The last few years have seen a big focus on training for climbing and a great interest in the specific methods top athletes use to improve their strength and conditioning. Although this has been good overall, I still go back to the belief that strength and endurance should be the last thing you worry about when you want to get better, not the first. There is nothing more frustrating than an athlete that puts up great numbers in an assessment but can’t seem to send on the weekend. We see dozens of climbers each year that put up the very same strength and conditioning numbers as people who climb at the 5.14 level, yet are stuck at 5.11 or 5.12…so what gives?
Successful redpointing takes into account more factors than many of us would like, but it also highlights the fact that it’s not just the strong or the bold or the very light that succeed at the sport. With this in mind, I recently spent a few weeks looking over my consultation notes, athlete surveys, and intake interviews to see what the key separation points might be. I first came up with a list of 20 or so factors associated with performance, then was able to combine a few into some tighter categories, and then edited again to get closer to the root of what I think makes great climbers great.
The obvious next step was to paraphrase someone else’s great title (like every magazine editor loves to do) and build the list.
Great climbers have a set of goals and a plan to execute those goals. If your goal is to just “go out and have fun with friends,” well…don’t expect to send hard routes by accident. Although the greats might also be having fun with friends, their intent is performance and what they did over the last weeks and months has set them up for it.
The framework of setting goals and the preparation for those goals are not as important as having them in the first place. A highly useful step to start with is to look at what inspires you about climbing. Is it a physical challenge? A route aesthetic? A performance goal in competition? Once you have a clear vision of what you want to do, you can easily build the framework to get there.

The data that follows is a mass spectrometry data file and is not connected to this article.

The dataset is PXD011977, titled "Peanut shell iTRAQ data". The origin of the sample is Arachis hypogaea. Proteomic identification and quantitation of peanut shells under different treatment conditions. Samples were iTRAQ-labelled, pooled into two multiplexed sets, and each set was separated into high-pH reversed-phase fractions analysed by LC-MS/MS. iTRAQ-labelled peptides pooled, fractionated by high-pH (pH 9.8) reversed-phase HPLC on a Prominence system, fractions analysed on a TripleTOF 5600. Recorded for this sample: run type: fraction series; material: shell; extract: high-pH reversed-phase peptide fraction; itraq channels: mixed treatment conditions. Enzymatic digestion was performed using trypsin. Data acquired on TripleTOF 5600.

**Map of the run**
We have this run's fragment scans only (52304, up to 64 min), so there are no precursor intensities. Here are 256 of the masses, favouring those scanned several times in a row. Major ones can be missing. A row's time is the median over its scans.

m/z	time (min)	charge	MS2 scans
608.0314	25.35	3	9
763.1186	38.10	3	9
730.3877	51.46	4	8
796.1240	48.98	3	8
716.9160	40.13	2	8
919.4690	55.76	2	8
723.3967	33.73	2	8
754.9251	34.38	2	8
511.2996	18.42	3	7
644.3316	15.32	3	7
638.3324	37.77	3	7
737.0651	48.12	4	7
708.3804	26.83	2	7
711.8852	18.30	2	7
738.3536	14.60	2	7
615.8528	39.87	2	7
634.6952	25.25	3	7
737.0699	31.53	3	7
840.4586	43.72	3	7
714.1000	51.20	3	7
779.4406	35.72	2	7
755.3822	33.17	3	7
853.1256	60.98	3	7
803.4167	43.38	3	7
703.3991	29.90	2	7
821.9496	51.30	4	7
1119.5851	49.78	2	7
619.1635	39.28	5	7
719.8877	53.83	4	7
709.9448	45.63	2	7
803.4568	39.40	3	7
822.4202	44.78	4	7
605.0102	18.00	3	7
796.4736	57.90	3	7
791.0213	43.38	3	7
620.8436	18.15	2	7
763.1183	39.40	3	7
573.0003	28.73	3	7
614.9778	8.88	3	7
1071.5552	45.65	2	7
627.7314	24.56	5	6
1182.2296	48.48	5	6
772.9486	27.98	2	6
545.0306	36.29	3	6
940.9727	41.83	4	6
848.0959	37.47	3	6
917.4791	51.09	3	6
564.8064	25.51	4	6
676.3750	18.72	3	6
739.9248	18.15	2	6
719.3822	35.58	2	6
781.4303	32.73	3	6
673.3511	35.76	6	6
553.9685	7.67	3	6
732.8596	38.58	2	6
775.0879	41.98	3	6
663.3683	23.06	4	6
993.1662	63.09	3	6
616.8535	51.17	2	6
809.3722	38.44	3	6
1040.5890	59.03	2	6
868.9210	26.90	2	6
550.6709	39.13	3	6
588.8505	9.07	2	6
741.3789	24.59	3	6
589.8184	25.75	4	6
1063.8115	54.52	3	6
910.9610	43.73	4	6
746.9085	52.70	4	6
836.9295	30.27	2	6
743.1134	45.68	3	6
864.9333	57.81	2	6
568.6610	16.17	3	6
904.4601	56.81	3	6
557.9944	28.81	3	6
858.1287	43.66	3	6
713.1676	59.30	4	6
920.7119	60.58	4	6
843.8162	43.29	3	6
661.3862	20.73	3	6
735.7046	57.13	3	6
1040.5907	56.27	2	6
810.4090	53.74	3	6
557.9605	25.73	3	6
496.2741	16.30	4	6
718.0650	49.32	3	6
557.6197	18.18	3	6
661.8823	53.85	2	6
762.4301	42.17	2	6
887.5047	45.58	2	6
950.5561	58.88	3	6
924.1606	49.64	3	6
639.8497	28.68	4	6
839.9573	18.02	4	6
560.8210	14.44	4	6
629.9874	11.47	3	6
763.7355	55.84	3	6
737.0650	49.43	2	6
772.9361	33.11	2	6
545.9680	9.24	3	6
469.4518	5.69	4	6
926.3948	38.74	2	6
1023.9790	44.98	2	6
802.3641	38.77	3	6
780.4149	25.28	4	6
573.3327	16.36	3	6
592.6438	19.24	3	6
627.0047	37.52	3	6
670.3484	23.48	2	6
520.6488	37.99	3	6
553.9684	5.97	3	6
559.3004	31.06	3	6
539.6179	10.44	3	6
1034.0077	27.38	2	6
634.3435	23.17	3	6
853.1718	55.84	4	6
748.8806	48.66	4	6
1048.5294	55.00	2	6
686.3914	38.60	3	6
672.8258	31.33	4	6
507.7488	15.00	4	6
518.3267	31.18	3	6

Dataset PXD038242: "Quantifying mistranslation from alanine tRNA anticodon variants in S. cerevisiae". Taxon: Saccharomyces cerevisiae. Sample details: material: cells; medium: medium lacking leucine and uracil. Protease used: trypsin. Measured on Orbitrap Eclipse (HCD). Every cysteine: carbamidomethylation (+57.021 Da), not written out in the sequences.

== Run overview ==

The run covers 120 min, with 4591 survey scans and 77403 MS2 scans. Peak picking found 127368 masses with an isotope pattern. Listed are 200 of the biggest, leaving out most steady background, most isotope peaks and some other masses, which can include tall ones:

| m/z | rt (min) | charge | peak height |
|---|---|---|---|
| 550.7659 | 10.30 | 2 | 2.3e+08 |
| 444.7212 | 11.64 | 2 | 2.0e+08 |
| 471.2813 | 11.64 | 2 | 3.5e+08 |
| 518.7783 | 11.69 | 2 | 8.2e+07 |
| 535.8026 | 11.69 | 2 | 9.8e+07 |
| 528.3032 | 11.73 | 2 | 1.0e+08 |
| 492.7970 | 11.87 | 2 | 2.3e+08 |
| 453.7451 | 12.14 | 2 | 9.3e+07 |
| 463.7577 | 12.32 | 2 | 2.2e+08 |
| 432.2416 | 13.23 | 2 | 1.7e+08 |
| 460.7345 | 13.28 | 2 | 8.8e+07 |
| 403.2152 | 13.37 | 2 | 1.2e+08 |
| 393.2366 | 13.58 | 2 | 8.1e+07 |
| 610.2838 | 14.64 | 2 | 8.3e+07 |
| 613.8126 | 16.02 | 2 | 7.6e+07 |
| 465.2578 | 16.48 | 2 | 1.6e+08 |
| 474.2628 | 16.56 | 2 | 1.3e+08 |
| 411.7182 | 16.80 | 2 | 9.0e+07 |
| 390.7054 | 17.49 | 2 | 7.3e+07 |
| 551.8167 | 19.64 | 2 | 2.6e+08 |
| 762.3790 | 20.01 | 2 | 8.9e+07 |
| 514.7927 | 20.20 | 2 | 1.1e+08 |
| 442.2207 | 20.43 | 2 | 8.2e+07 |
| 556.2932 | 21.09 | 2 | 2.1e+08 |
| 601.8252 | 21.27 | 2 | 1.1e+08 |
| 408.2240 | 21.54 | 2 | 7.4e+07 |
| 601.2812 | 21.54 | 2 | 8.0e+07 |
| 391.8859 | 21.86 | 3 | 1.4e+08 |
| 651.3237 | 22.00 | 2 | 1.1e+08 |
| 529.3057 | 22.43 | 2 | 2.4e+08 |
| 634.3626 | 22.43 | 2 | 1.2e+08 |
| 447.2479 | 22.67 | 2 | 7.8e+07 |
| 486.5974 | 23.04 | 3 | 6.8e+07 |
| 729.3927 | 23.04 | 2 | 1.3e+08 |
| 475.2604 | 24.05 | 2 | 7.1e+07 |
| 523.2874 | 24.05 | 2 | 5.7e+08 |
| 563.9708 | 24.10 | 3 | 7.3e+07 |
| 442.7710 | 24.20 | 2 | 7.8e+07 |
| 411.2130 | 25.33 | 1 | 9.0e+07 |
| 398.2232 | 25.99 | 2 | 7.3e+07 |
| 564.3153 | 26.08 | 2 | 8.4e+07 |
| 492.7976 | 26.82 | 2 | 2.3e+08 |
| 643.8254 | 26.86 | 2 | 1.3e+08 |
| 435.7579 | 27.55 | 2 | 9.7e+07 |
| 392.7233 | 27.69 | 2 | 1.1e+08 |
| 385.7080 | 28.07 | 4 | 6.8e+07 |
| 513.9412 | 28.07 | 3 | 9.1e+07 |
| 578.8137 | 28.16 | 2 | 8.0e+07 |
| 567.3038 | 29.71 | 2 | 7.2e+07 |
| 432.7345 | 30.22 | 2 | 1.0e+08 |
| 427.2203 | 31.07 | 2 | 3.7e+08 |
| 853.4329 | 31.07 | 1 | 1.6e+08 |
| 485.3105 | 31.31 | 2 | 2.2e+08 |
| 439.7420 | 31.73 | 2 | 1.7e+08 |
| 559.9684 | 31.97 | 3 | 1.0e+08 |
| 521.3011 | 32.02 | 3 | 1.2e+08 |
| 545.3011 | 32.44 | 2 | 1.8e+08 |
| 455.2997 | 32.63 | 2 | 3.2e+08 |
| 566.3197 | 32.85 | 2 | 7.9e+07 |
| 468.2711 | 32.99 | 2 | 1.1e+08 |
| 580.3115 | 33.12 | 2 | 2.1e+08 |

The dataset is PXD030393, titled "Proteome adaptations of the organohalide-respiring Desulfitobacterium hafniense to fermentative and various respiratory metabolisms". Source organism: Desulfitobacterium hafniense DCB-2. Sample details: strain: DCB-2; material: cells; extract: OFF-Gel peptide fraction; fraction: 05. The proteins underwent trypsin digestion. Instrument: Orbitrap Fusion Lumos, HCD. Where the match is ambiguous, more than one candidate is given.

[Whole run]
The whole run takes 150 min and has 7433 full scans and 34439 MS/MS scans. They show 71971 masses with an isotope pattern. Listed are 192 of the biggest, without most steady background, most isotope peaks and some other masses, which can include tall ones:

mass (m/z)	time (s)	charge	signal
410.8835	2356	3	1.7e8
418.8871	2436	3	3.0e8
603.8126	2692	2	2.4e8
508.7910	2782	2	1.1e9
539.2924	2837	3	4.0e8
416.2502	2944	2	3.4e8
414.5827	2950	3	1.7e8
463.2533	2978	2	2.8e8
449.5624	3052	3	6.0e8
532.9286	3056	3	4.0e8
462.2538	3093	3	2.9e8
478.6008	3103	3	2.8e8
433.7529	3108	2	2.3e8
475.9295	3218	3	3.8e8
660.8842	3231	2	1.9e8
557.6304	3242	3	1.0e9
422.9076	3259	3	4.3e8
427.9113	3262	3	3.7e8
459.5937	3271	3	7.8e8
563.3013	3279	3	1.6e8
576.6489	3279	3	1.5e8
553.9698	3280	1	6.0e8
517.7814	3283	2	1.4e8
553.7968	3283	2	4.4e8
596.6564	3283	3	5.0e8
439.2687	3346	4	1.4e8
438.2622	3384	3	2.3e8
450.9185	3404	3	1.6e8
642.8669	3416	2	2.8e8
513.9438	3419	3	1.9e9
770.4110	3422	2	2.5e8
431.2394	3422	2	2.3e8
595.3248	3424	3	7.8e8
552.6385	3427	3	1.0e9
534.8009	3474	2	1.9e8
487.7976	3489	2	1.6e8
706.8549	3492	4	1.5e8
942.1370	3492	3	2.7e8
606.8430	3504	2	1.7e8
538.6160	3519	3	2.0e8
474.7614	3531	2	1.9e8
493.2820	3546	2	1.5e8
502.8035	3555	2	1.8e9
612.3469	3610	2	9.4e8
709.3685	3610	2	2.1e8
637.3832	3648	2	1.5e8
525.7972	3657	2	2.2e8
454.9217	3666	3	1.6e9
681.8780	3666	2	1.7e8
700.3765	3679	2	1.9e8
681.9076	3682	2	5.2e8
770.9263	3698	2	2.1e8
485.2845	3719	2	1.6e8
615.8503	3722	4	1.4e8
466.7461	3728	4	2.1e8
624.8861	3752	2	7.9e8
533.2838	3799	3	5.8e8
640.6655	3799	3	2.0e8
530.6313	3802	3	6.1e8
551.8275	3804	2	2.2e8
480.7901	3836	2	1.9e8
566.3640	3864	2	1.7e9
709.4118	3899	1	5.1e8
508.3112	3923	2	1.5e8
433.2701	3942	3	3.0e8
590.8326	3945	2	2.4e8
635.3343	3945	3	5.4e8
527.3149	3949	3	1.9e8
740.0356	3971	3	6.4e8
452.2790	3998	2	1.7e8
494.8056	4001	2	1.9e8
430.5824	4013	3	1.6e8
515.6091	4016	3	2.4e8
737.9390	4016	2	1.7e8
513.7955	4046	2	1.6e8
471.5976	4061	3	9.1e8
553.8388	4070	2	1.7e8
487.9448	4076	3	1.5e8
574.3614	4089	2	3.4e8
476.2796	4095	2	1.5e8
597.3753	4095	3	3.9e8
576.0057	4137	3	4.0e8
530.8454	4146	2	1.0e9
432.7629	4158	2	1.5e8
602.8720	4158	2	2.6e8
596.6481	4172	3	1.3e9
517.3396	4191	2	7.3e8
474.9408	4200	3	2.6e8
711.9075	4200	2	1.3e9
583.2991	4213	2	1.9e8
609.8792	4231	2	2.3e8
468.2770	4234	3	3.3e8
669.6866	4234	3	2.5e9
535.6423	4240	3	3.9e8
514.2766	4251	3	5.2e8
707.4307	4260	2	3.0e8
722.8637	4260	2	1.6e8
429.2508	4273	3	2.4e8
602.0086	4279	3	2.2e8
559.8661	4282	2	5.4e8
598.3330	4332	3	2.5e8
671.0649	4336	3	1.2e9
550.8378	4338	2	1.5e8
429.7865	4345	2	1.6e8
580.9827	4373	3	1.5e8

A useful idea to keep in mind is the setting of habit goals and achievement goals to get you to where you want to be. Although in climbing, most of what we aim for are achievements, habit goals can be anything from taking proper rest days, to being more consistent with sleep, to logging cooldown pitches every single day. By combining both goal types, we have an opportunity for regular progress and success. If we set achievement goals only, we are going to fall short every day until we achieve that goal, which can be demoralizing and tedious.
Goals should cover a few time frames, including goals for the upcoming session, for this month, and for this season. High performers have exciting and motivating long-term goals under which they build the short-term ones. If your short term goals aren’t directly related to your long-term ones, you are probably going to end up off track.
Great climbers typically have a good goal pipeline in place. A goal pipeline in a framework wherein today’s plan leads directly into what needs to happen this month and this month’s plan relates directly to the long-term goal. It’s easy to get derailed today and justify it by planning to get going on the plan tomorrow. To build a successful pipeline, you’ll need to really pare down what you are going to do, and leverage your discipline to get there.
Your vision should drive your behaviors. David Allen, author of Getting Things Done, notes that the real value of a long-term goal is not what happens in the long-term, but what behaviors you change today with that goal in mind. Want to have super strong fingers in 3 years? Start training – even a little bit – right now. Want to lose 20 pounds by this time next year? Start the process of adding more good food to your diet right now. If you wait until the deadline is in the near future, you risk having prepared too little.
Consistency is almost always a “secret weapon” of high performers. Many of us try to shortcut or hack performance or big goals by use of periods of high motivation, by believing in secret workout plans, or by relying on some mystical power of self-belief. The way the human machine works is by small adaptations to regular stimuli. Random, inconsistent stimuli only make us better by chance…and also can ruin a season of climbing.